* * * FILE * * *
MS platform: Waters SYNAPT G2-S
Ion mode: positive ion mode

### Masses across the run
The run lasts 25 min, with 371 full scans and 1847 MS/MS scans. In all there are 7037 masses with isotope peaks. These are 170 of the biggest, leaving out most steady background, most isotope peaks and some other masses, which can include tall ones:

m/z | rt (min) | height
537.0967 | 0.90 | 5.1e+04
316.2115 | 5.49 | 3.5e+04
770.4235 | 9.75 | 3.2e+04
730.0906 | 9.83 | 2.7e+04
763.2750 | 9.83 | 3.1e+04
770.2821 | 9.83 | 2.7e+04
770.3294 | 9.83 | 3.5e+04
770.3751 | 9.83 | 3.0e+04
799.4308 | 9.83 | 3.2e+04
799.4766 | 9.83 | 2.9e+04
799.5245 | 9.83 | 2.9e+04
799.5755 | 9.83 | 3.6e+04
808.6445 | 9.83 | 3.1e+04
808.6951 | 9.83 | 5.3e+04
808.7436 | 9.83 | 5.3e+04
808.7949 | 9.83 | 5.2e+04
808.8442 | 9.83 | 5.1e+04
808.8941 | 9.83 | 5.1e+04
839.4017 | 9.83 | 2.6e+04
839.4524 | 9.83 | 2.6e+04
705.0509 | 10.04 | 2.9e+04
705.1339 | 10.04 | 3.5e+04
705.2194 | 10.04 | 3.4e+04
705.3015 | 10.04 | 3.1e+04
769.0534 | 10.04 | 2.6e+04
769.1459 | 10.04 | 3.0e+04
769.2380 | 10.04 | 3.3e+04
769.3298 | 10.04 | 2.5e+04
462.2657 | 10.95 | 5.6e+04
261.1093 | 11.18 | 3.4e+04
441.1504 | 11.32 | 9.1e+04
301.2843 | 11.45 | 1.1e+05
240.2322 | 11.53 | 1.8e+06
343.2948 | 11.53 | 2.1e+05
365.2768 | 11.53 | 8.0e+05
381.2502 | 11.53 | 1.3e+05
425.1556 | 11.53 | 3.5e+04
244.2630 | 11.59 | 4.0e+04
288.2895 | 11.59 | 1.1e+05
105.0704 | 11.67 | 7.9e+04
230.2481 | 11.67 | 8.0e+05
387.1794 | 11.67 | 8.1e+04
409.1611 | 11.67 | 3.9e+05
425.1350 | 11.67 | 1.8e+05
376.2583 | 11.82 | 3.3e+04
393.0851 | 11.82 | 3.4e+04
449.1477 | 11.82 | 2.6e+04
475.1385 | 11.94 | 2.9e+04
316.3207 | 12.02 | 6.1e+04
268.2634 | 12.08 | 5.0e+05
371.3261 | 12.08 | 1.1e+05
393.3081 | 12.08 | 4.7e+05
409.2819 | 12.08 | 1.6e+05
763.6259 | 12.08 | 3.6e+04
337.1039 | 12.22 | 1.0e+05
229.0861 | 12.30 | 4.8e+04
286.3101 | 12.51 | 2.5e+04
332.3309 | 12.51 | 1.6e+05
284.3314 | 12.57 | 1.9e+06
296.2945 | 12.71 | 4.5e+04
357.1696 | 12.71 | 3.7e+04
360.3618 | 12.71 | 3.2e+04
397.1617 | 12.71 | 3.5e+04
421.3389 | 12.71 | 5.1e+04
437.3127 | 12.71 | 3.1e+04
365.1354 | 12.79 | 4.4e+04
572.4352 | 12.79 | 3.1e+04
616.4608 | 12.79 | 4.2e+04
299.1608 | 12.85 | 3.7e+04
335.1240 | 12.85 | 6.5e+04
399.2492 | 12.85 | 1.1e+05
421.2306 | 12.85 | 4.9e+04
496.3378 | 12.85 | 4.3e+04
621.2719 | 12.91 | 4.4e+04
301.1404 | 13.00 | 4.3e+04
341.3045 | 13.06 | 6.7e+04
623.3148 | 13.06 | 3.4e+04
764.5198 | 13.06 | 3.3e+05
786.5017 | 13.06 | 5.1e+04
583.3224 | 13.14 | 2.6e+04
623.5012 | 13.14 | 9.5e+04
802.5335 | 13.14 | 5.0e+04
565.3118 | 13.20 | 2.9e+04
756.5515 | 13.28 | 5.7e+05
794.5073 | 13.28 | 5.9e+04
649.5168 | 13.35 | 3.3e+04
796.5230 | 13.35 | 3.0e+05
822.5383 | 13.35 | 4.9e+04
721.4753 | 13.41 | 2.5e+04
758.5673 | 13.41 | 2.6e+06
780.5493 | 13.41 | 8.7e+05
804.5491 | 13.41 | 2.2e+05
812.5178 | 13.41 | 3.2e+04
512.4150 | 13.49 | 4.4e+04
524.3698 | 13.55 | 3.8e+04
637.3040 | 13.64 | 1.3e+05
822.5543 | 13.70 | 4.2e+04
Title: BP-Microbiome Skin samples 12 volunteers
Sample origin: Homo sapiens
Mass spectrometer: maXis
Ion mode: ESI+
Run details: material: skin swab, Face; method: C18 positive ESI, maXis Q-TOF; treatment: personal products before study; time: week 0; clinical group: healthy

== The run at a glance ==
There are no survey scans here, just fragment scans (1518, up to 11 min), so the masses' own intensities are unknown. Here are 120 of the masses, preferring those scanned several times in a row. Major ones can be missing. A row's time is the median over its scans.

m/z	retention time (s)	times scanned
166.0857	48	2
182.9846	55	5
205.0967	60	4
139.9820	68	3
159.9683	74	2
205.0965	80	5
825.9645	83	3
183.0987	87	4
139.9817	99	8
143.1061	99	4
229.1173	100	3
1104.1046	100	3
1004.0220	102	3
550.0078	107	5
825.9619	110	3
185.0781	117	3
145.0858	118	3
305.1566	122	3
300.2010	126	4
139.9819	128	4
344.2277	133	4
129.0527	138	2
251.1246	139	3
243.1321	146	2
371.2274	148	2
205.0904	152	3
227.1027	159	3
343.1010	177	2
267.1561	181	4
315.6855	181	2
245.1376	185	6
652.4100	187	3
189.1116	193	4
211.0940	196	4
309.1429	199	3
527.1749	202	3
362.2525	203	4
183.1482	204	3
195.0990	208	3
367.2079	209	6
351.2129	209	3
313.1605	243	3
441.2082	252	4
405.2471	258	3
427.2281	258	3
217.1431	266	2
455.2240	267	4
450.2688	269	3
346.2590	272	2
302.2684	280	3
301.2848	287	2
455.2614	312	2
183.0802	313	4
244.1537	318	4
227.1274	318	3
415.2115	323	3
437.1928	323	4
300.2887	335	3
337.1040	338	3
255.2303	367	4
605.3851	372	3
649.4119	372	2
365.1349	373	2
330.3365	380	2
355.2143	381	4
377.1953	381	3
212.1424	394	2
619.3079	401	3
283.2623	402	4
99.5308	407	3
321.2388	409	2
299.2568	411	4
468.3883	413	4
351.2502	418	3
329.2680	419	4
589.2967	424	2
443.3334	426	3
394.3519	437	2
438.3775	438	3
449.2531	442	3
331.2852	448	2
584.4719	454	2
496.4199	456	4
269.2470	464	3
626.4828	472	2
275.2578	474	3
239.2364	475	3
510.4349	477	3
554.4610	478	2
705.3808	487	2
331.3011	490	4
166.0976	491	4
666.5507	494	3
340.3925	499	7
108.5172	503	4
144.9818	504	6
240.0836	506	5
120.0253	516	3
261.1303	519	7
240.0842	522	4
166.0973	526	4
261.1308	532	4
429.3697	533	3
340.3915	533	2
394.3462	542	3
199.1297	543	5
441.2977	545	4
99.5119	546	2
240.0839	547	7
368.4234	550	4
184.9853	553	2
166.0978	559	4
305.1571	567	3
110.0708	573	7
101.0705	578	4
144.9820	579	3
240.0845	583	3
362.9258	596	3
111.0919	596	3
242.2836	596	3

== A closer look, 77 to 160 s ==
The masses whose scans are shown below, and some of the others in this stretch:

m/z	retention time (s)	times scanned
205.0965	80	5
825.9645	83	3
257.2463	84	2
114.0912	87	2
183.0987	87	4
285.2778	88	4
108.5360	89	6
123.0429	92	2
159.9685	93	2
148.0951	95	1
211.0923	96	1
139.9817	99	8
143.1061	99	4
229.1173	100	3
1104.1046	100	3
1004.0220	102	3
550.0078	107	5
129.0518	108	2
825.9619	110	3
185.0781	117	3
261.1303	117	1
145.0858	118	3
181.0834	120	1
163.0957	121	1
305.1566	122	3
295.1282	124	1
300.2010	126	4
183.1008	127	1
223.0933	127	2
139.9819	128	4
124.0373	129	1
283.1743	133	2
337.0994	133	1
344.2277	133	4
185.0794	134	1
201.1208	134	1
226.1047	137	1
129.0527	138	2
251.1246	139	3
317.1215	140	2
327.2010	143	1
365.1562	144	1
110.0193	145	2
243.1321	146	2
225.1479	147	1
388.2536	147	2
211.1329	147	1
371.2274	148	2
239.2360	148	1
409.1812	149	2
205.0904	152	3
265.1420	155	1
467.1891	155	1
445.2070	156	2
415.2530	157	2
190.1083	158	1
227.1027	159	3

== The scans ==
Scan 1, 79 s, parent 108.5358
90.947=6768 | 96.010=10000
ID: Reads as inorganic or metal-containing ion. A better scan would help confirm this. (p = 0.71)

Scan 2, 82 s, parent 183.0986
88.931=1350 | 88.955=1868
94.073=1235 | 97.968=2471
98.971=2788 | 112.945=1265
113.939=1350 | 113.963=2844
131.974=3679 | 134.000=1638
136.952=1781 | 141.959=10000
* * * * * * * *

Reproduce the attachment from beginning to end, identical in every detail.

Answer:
MS platform: Waters SYNAPT G2-S
Ion mode: positive ion mode

### Masses across the run
The run lasts 25 min, with 371 full scans and 1847 MS/MS scans. In all there are 7037 masses with isotope peaks. These are 170 of the biggest, leaving out most steady background, most isotope peaks and some other masses, which can include tall ones:

m/z | rt (min) | height
537.0967 | 0.90 | 5.1e+04
316.2115 | 5.49 | 3.5e+04
770.4235 | 9.75 | 3.2e+04
730.0906 | 9.83 | 2.7e+04
763.2750 | 9.83 | 3.1e+04
770.2821 | 9.83 | 2.7e+04
770.3294 | 9.83 | 3.5e+04
770.3751 | 9.83 | 3.0e+04
799.4308 | 9.83 | 3.2e+04
799.4766 | 9.83 | 2.9e+04
799.5245 | 9.83 | 2.9e+04
799.5755 | 9.83 | 3.6e+04
808.6445 | 9.83 | 3.1e+04
808.6951 | 9.83 | 5.3e+04
808.7436 | 9.83 | 5.3e+04
808.7949 | 9.83 | 5.2e+04
808.8442 | 9.83 | 5.1e+04
808.8941 | 9.83 | 5.1e+04
839.4017 | 9.83 | 2.6e+04
839.4524 | 9.83 | 2.6e+04
705.0509 | 10.04 | 2.9e+04
705.1339 | 10.04 | 3.5e+04
705.2194 | 10.04 | 3.4e+04
705.3015 | 10.04 | 3.1e+04
769.0534 | 10.04 | 2.6e+04
769.1459 | 10.04 | 3.0e+04
769.2380 | 10.04 | 3.3e+04
769.3298 | 10.04 | 2.5e+04
462.2657 | 10.95 | 5.6e+04
261.1093 | 11.18 | 3.4e+04
441.1504 | 11.32 | 9.1e+04
301.2843 | 11.45 | 1.1e+05
240.2322 | 11.53 | 1.8e+06
343.2948 | 11.53 | 2.1e+05
365.2768 | 11.53 | 8.0e+05
381.2502 | 11.53 | 1.3e+05
425.1556 | 11.53 | 3.5e+04
244.2630 | 11.59 | 4.0e+04
288.2895 | 11.59 | 1.1e+05
105.0704 | 11.67 | 7.9e+04
230.2481 | 11.67 | 8.0e+05
387.1794 | 11.67 | 8.1e+04
409.1611 | 11.67 | 3.9e+05
425.1350 | 11.67 | 1.8e+05
376.2583 | 11.82 | 3.3e+04
393.0851 | 11.82 | 3.4e+04
449.1477 | 11.82 | 2.6e+04
475.1385 | 11.94 | 2.9e+04
316.3207 | 12.02 | 6.1e+04
268.2634 | 12.08 | 5.0e+05
371.3261 | 12.08 | 1.1e+05
393.3081 | 12.08 | 4.7e+05
409.2819 | 12.08 | 1.6e+05
763.6259 | 12.08 | 3.6e+04
337.1039 | 12.22 | 1.0e+05
229.0861 | 12.30 | 4.8e+04
286.3101 | 12.51 | 2.5e+04
332.3309 | 12.51 | 1.6e+05
284.3314 | 12.57 | 1.9e+06
296.2945 | 12.71 | 4.5e+04
357.1696 | 12.71 | 3.7e+04
360.3618 | 12.71 | 3.2e+04
397.1617 | 12.71 | 3.5e+04
421.3389 | 12.71 | 5.1e+04
437.3127 | 12.71 | 3.1e+04
365.1354 | 12.79 | 4.4e+04
572.4352 | 12.79 | 3.1e+04
616.4608 | 12.79 | 4.2e+04
299.1608 | 12.85 | 3.7e+04
335.1240 | 12.85 | 6.5e+04
399.2492 | 12.85 | 1.1e+05
421.2306 | 12.85 | 4.9e+04
496.3378 | 12.85 | 4.3e+04
621.2719 | 12.91 | 4.4e+04
301.1404 | 13.00 | 4.3e+04
341.3045 | 13.06 | 6.7e+04
623.3148 | 13.06 | 3.4e+04
764.5198 | 13.06 | 3.3e+05
786.5017 | 13.06 | 5.1e+04
583.3224 | 13.14 | 2.6e+04
623.5012 | 13.14 | 9.5e+04
802.5335 | 13.14 | 5.0e+04
565.3118 | 13.20 | 2.9e+04
756.5515 | 13.28 | 5.7e+05
794.5073 | 13.28 | 5.9e+04
649.5168 | 13.35 | 3.3e+04
796.5230 | 13.35 | 3.0e+05
822.5383 | 13.35 | 4.9e+04
721.4753 | 13.41 | 2.5e+04
758.5673 | 13.41 | 2.6e+06
780.5493 | 13.41 | 8.7e+05
804.5491 | 13.41 | 2.2e+05
812.5178 | 13.41 | 3.2e+04
512.4150 | 13.49 | 4.4e+04
524.3698 | 13.55 | 3.8e+04
637.3040 | 13.64 | 1.3e+05
822.5543 | 13.70 | 4.2e+04
Title: BP-Microbiome Skin samples 12 volunteers
Sample origin: Homo sapiens
Mass spectrometer: maXis
Ion mode: ESI+
Run details: material: skin swab, Face; method: C18 positive ESI, maXis Q-TOF; treatment: personal products before study; time: week 0; clinical group: healthy

== The run at a glance ==
There are no survey scans here, just fragment scans (1518, up to 11 min), so the masses' own intensities are unknown. Here are 120 of the masses, preferring those scanned several times in a row. Major ones can be missing. A row's time is the median over its scans.

m/z	retention time (s)	times scanned
166.0857	48	2
182.9846	55	5
205.0967	60	4
139.9820	68	3
159.9683	74	2
205.0965	80	5
825.9645	83	3
183.0987	87	4
139.9817	99	8
143.1061	99	4
229.1173	100	3
1104.1046	100	3
1004.0220	102	3
550.0078	107	5
825.9619	110	3
185.0781	117	3
145.0858	118	3
305.1566	122	3
300.2010	126	4
139.9819	128	4
344.2277	133	4
129.0527	138	2
251.1246	139	3
243.1321	146	2
371.2274	148	2
205.0904	152	3
227.1027	159	3
343.1010	177	2
267.1561	181	4
315.6855	181	2
245.1376	185	6
652.4100	187	3
189.1116	193	4
211.0940	196	4
309.1429	199	3
527.1749	202	3
362.2525	203	4
183.1482	204	3
195.0990	208	3
367.2079	209	6
351.2129	209	3
313.1605	243	3
441.2082	252	4
405.2471	258	3
427.2281	258	3
217.1431	266	2
455.2240	267	4
450.2688	269	3
346.2590	272	2
302.2684	280	3
301.2848	287	2
455.2614	312	2
183.0802	313	4
244.1537	318	4
227.1274	318	3
415.2115	323	3
437.1928	323	4
300.2887	335	3
337.1040	338	3
255.2303	367	4
605.3851	372	3
649.4119	372	2
365.1349	373	2
330.3365	380	2
355.2143	381	4
377.1953	381	3
212.1424	394	2
619.3079	401	3
283.2623	402	4
99.5308	407	3
321.2388	409	2
299.2568	411	4
468.3883	413	4
351.2502	418	3
329.2680	419	4
589.2967	424	2
443.3334	426	3
394.3519	437	2
438.3775	438	3
449.2531	442	3
331.2852	448	2
584.4719	454	2
496.4199	456	4
269.2470	464	3
626.4828	472	2
275.2578	474	3
239.2364	475	3
510.4349	477	3
554.4610	478	2
705.3808	487	2
331.3011	490	4
166.0976	491	4
666.5507	494	3
340.3925	499	7
108.5172	503	4
144.9818	504	6
240.0836	506	5
120.0253	516	3
261.1303	519	7
240.0842	522	4
166.0973	526	4
261.1308	532	4
429.3697	533	3
340.3915	533	2
394.3462	542	3
199.1297	543	5
441.2977	545	4
99.5119	546	2
240.0839	547	7
368.4234	550	4
184.9853	553	2
166.0978	559	4
305.1571	567	3
110.0708	573	7
101.0705	578	4
144.9820	579	3
240.0845	583	3
362.9258	596	3
111.0919	596	3
242.2836	596	3

== A closer look, 77 to 160 s ==
The masses whose scans are shown below, and some of the others in this stretch:

m/z	retention time (s)	times scanned
205.0965	80	5
825.9645	83	3
257.2463	84	2
114.0912	87	2
183.0987	87	4
285.2778	88	4
108.5360	89	6
123.0429	92	2
159.9685	93	2
148.0951	95	1
211.0923	96	1
139.9817	99	8
143.1061	99	4
229.1173	100	3
1104.1046	100	3
1004.0220	102	3
550.0078	107	5
129.0518	108	2
825.9619	110	3
185.0781	117	3
261.1303	117	1
145.0858	118	3
181.0834	120	1
163.0957	121	1
305.1566	122	3
295.1282	124	1
300.2010	126	4
183.1008	127	1
223.0933	127	2
139.9819	128	4
124.0373	129	1
283.1743	133	2
337.0994	133	1
344.2277	133	4
185.0794	134	1
201.1208	134	1
226.1047	137	1
129.0527	138	2
251.1246	139	3
317.1215	140	2
327.2010	143	1
365.1562	144	1
110.0193	145	2
243.1321	146	2
225.1479	147	1
388.2536	147	2
211.1329	147	1
371.2274	148	2
239.2360	148	1
409.1812	149	2
205.0904	152	3
265.1420	155	1
467.1891	155	1
445.2070	156	2
415.2530	157	2
190.1083	158	1
227.1027	159	3

== The scans ==
Scan 1, 79 s, parent 108.5358
90.947=6768 | 96.010=10000
ID: Reads as inorganic or metal-containing ion. A better scan would help confirm this. (p = 0.71)

Scan 2, 82 s, parent 183.0986
88.931=1350 | 88.955=1868
94.073=1235 | 97.968=2471
98.971=2788 | 112.945=1265
113.939=1350 | 113.963=2844
131.974=3679 | 134.000=1638
136.952=1781 | 141.959=10000